A new to the Mac technology that enables users to run up to four additional monitors via USB is in development from DisplayLink - but the company is asking Mac users to lobby Apple to help accelerate development of the useful new solution.
As revealed yesterday, DisplayLink technology lets users run multiple monitors from one Mac, so long as the monitors support the technology. However, the beta software that's available now performs slowly when it comes to 2D and 3D representation - and Apple needs to become involved to address this problem, the company said.
DisplayLink's director of marketing, Jason Slaughter, explained the situation: "DisplayLink wants to deliver OpenGL (3D acceleration) to its Mac OS X offering so that all of the features of Mac OS X can be supported. We have already proven that this can be achieved technically using USB graphics, as we have added support for the Windows Vista 3D "Aero" interface in our Windows driver."
Slaughter explained that the attempt to create Aero support for the Vista version of the software required minimal help from Microsoft because "plenty of information about the Windows Vista display sub-system is available" to developers.
"Unfortunately Mac OS X is a closed system: there is no way to get information about the Mac OS X graphics APIs and interfaces," explains Slaughter. "What we need from Apple isn't development work, it's information. This information could come in the form of documentation about their graphics APIs, or by getting access to the OS X display source code - something Apple has done with other vendors in the past. It's not a lot of information that we need, but we cannot deliver a full solution for Mac OS X without it," he said.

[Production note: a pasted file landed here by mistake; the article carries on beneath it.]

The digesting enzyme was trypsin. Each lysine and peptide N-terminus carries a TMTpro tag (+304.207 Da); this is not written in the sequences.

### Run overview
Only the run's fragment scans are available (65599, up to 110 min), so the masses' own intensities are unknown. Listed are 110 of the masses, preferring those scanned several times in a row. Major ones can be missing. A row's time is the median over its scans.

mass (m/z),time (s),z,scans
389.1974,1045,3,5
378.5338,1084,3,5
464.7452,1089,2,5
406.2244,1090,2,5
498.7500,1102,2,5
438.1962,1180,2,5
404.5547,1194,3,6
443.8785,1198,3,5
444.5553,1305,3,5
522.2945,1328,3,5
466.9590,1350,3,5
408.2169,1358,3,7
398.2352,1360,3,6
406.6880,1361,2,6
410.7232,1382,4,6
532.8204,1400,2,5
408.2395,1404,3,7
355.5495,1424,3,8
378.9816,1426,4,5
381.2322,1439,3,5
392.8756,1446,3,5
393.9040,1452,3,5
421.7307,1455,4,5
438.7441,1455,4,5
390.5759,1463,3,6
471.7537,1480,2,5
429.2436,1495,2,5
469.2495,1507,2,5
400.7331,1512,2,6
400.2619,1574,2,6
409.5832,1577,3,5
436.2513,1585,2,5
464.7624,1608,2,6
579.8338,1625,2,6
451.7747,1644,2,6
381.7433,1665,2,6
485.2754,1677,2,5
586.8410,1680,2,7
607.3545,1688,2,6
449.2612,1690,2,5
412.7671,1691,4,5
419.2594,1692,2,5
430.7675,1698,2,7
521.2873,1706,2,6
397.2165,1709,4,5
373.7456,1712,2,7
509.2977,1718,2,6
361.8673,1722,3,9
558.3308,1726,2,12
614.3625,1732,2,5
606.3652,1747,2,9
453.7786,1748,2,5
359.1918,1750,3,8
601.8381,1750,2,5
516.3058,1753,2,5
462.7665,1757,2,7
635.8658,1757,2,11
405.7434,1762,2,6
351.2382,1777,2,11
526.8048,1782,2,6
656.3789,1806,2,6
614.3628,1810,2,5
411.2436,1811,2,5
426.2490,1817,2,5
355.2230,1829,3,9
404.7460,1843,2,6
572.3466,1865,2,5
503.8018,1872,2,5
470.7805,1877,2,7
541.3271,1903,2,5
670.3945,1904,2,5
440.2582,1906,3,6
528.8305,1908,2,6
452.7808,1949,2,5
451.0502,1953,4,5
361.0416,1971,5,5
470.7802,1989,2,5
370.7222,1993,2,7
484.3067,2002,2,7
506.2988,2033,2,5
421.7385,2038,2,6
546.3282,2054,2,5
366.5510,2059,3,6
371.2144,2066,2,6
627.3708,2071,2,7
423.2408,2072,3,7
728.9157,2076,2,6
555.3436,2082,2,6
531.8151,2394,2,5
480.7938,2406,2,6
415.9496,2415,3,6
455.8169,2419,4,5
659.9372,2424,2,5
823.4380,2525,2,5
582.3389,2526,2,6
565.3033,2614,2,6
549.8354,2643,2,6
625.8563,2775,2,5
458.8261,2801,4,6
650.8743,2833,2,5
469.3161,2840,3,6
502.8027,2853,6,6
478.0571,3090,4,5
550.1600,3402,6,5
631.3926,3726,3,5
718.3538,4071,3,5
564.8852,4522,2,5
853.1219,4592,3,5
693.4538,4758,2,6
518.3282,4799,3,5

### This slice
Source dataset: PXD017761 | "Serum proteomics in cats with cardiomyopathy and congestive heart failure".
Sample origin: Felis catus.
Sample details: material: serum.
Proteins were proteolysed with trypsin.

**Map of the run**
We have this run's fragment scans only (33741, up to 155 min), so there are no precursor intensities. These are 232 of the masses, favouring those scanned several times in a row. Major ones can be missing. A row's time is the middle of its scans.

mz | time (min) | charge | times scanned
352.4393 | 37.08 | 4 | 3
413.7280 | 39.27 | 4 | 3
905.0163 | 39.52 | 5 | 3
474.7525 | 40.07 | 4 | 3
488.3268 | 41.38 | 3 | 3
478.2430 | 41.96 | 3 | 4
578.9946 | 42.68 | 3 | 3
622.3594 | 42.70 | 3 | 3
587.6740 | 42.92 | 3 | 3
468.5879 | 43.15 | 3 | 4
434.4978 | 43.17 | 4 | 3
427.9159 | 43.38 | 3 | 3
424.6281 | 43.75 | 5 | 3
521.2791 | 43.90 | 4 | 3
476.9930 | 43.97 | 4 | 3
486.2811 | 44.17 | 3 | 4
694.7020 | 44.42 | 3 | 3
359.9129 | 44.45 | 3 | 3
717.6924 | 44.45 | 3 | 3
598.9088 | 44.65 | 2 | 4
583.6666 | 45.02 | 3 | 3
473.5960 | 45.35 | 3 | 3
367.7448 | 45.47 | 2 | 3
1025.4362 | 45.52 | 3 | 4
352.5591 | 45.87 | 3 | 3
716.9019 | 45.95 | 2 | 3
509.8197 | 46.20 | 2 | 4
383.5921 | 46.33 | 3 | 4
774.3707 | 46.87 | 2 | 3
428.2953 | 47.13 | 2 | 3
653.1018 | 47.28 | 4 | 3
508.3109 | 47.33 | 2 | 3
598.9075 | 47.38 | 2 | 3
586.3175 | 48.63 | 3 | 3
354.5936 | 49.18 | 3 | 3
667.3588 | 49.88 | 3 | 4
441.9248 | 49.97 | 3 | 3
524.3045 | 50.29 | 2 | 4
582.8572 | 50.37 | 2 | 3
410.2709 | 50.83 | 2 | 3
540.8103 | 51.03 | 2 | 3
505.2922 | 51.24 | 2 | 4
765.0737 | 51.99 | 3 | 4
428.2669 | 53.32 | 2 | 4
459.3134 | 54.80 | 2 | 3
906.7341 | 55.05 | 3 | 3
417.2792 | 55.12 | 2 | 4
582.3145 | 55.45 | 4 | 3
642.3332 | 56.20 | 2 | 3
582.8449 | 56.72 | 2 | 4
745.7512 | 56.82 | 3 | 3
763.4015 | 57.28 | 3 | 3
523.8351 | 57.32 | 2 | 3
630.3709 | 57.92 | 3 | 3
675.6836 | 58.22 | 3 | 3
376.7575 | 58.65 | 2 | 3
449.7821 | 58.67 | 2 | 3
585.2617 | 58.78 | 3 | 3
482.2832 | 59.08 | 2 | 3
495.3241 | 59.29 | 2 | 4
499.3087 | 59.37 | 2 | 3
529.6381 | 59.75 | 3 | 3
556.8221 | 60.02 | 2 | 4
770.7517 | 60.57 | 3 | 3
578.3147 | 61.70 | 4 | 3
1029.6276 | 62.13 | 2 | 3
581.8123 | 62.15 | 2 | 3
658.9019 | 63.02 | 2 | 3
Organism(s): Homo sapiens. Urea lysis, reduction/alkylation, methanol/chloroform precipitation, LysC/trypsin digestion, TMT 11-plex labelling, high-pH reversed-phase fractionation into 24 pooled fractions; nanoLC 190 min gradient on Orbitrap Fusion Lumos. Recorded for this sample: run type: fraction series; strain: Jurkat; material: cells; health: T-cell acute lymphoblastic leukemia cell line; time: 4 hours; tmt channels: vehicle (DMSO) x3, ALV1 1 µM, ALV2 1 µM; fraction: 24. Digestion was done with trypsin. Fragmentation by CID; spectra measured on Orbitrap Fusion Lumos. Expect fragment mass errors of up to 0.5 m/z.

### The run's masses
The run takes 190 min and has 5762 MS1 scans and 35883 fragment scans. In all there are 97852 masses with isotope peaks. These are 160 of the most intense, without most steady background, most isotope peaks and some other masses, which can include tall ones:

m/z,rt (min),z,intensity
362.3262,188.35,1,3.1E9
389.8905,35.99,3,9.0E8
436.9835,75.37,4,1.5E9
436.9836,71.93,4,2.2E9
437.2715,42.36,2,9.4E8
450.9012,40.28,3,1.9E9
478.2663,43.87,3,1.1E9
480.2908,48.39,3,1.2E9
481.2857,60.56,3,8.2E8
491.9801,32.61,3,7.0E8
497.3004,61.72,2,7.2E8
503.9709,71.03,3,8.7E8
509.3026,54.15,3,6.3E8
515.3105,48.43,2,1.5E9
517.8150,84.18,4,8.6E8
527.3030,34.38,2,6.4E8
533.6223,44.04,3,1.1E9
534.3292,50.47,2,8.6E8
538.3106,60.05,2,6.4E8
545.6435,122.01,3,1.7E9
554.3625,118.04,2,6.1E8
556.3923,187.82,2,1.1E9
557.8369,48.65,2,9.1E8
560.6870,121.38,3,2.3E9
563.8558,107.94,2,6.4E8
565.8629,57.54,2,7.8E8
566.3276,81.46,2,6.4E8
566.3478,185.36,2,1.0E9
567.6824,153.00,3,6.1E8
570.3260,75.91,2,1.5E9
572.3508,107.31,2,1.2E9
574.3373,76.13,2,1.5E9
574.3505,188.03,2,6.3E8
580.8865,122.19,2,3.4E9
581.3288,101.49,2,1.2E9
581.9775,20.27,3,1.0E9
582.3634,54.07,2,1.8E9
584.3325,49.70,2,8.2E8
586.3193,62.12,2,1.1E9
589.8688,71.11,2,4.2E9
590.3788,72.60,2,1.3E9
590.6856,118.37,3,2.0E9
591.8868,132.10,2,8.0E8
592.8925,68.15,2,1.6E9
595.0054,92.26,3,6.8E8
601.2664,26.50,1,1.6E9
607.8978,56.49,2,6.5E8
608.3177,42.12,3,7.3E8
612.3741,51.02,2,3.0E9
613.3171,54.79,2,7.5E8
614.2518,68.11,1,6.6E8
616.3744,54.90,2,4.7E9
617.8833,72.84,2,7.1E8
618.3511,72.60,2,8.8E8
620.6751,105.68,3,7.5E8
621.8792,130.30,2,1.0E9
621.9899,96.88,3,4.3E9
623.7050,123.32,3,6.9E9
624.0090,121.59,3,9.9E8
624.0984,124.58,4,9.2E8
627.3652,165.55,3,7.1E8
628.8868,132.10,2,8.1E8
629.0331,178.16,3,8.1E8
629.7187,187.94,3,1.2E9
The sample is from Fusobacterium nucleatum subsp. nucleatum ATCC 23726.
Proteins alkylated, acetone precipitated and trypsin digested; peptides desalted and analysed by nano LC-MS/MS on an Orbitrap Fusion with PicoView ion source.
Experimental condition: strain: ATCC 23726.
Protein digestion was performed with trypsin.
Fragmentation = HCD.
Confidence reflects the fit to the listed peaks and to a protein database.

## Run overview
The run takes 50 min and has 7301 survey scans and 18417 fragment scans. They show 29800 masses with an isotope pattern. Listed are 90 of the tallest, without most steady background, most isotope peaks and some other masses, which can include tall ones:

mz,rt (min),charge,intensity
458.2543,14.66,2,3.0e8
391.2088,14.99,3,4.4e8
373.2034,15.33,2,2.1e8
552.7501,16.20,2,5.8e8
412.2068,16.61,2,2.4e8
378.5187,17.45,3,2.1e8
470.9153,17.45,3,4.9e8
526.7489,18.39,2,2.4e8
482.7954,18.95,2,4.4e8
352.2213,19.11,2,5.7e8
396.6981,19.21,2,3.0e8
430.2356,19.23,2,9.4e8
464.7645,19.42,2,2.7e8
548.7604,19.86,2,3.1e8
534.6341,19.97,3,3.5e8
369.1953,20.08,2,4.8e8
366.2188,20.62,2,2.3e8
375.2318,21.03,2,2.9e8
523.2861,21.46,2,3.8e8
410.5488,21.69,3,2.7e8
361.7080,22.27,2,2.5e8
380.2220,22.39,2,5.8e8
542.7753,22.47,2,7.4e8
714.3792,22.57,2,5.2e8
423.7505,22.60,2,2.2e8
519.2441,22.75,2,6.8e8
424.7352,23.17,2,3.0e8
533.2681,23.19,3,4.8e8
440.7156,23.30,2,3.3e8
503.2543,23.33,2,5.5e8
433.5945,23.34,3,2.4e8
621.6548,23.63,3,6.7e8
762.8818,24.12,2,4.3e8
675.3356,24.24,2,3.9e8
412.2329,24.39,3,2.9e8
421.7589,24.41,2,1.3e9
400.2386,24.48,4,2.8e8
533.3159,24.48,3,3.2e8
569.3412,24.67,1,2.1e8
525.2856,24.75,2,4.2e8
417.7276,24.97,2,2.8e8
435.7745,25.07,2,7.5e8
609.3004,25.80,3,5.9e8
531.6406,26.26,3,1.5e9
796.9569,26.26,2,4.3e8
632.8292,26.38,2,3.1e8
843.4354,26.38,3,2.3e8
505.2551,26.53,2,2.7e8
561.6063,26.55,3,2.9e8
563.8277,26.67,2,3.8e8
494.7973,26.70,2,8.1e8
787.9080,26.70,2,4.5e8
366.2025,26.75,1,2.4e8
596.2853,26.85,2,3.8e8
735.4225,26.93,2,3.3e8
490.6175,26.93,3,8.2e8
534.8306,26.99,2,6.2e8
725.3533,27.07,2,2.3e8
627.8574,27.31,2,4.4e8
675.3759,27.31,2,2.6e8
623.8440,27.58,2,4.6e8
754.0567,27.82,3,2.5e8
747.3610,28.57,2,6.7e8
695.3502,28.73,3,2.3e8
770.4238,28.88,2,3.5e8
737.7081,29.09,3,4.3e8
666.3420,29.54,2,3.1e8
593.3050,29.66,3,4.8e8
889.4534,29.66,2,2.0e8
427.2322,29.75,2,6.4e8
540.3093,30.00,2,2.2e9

Slaughter observed that the technology attracted substantial interest when DisplayLink demonstrated it at Macworld Expo, but said Apple's official response has been to indicate Mac users aren't interested in connecting monitors using USB, with Apple failing to provide the support the firm needs.
"As a result, we think it's important that users let Apple know that USB graphics technology would be useful to them. We believe that if we continue to build support within Apple, we'll be able to get the information we need to make the OS X DisplayLink software as good, if not better, as our Vista software," Slaughter said.